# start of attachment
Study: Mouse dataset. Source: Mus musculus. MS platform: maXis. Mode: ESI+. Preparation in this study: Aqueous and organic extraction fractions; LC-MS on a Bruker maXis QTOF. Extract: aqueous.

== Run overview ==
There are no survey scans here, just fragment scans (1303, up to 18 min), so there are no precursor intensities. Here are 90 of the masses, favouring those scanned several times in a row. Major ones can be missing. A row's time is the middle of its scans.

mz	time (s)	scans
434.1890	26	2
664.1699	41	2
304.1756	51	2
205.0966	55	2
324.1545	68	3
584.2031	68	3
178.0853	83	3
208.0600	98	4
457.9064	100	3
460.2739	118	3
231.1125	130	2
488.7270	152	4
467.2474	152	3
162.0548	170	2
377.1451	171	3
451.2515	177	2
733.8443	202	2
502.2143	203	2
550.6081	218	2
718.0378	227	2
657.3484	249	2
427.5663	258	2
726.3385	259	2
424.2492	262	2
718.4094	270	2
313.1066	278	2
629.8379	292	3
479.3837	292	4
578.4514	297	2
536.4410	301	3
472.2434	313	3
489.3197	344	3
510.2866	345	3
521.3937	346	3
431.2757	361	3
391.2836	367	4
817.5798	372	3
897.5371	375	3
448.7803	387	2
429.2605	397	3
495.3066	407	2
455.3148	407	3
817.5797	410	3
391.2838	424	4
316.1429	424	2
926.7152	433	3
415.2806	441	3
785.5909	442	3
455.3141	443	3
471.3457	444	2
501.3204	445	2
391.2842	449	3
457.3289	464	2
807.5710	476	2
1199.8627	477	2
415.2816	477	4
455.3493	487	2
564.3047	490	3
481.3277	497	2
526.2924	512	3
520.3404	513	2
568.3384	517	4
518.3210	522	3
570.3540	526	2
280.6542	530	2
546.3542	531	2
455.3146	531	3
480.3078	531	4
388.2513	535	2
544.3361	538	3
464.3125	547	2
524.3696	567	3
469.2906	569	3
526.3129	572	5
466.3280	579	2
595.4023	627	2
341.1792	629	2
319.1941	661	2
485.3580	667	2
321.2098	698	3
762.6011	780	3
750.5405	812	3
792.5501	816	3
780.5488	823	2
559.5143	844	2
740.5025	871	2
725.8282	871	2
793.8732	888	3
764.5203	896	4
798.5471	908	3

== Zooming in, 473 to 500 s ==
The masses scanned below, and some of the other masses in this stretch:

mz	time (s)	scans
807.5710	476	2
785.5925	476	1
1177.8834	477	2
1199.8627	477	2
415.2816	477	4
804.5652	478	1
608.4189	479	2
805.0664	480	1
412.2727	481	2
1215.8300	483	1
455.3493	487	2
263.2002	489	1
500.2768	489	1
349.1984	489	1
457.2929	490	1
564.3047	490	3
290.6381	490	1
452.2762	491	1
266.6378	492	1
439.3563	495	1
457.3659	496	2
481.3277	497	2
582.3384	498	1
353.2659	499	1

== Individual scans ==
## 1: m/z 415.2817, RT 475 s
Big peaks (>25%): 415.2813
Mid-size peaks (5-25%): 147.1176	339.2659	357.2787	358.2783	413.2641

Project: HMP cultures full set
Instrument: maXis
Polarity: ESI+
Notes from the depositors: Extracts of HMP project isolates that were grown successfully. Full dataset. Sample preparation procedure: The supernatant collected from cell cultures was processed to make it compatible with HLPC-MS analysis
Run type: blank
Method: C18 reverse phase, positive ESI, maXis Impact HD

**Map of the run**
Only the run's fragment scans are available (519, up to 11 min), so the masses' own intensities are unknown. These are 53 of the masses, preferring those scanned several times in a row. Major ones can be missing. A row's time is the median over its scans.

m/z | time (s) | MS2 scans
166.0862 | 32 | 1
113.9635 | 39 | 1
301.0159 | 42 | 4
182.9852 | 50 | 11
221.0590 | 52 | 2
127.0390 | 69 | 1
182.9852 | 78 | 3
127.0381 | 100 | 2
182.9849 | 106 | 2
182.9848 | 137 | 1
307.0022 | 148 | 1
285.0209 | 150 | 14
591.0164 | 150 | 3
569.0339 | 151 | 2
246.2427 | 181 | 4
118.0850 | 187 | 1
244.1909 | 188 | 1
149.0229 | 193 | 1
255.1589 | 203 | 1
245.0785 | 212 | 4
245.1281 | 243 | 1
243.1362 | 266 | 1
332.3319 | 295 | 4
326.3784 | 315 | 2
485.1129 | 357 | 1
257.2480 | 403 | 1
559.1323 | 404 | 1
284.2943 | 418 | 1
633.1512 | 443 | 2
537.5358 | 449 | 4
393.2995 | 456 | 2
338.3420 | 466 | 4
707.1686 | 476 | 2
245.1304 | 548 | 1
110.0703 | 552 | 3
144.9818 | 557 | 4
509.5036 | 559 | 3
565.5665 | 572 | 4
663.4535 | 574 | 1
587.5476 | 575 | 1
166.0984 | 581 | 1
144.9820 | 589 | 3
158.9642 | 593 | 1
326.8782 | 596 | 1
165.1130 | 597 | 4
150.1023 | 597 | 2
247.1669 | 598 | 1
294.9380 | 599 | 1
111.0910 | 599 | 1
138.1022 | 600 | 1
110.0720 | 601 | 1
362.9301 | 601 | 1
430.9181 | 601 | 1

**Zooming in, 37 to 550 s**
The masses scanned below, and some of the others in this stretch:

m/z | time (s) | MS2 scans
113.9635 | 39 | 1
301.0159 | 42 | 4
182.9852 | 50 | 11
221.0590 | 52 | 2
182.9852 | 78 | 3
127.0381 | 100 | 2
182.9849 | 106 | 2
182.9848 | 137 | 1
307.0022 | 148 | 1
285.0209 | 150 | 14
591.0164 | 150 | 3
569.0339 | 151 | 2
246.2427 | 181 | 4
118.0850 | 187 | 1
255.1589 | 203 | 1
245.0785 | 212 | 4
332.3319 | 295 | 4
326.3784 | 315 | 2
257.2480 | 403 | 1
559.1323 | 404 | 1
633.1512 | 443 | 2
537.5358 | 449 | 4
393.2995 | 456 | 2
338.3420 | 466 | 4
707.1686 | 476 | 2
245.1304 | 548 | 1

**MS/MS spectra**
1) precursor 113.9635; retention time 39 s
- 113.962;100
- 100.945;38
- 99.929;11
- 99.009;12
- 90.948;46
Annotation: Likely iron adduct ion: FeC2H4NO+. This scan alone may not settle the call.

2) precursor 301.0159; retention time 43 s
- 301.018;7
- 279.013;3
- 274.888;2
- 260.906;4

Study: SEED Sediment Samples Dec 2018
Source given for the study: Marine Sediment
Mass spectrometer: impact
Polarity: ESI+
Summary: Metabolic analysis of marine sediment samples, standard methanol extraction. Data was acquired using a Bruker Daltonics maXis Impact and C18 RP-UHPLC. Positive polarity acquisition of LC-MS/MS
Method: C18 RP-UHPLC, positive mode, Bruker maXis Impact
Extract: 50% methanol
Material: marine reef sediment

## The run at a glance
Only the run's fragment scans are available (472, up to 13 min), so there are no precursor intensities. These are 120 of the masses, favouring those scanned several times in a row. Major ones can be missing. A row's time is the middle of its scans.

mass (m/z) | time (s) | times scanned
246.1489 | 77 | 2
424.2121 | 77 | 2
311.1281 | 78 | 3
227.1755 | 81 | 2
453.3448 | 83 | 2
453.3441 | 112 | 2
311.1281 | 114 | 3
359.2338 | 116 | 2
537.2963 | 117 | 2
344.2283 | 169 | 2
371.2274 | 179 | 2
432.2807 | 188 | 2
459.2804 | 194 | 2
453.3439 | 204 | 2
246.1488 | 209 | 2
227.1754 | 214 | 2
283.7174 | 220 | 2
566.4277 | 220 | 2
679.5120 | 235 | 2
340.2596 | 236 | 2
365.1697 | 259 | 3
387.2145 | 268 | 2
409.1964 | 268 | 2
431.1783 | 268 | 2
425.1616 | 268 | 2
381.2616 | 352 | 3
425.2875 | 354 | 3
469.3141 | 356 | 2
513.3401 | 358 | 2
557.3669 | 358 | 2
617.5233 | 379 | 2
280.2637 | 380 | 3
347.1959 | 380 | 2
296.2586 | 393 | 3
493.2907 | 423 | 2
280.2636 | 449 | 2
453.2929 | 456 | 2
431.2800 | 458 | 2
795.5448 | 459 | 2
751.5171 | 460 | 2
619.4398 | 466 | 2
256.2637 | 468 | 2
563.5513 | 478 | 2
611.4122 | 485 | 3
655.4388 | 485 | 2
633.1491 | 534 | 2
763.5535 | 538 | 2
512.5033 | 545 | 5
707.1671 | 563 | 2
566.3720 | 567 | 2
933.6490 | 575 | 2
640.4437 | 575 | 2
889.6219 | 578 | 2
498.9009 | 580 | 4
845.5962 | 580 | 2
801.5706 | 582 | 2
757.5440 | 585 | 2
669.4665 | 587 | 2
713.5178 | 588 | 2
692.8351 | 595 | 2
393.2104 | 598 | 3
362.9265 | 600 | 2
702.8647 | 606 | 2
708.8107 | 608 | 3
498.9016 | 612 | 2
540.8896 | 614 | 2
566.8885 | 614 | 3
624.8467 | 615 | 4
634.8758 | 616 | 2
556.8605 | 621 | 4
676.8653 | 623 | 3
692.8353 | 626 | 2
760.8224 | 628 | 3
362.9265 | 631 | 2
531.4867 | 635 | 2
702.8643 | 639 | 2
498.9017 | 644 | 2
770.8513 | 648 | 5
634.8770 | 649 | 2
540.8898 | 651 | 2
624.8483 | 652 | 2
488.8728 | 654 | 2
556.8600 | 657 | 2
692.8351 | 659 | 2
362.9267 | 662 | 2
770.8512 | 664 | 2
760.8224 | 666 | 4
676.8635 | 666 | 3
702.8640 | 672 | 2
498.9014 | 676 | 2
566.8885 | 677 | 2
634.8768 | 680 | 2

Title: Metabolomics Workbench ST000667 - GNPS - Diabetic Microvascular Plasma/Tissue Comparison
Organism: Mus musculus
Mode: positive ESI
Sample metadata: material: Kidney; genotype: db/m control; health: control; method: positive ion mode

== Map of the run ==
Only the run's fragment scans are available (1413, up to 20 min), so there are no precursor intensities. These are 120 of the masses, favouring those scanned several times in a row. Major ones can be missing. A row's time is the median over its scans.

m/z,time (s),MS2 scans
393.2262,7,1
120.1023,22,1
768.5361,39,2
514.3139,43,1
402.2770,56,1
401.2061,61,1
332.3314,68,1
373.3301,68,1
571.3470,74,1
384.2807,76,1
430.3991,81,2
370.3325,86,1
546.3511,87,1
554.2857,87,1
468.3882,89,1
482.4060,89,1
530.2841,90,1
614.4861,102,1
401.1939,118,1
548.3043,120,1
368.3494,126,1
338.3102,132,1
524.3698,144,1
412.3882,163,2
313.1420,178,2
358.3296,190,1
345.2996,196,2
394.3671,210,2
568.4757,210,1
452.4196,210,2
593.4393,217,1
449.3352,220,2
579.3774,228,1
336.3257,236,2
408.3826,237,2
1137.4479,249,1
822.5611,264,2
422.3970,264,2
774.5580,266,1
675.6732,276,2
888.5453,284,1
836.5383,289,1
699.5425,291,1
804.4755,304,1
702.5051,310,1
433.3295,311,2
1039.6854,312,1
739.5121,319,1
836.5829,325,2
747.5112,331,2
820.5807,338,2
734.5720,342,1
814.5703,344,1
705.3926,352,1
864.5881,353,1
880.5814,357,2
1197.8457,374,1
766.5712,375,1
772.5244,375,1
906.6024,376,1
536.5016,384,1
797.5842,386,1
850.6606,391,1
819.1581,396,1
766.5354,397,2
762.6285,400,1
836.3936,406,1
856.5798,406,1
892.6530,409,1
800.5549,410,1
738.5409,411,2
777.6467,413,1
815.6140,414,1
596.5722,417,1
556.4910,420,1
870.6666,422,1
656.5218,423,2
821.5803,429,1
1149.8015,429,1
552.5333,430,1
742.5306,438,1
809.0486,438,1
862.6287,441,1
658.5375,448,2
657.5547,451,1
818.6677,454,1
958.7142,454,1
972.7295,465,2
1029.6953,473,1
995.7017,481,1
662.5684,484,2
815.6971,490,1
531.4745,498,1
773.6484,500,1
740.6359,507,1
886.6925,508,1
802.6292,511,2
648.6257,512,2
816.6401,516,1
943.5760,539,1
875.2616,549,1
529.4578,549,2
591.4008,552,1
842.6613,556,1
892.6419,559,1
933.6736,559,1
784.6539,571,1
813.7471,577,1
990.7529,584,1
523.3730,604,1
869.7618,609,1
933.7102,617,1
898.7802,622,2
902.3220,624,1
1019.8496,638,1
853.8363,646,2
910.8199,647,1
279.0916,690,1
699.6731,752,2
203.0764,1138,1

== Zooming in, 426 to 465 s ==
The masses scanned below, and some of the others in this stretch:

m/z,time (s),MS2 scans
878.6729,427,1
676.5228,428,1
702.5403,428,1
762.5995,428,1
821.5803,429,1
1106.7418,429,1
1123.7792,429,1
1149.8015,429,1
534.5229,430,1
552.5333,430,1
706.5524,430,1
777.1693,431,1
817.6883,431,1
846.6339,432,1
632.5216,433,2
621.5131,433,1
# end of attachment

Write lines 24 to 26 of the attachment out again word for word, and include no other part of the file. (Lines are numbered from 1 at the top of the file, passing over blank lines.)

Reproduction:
718.0378	227	2
657.3484	249	2
427.5663	258	2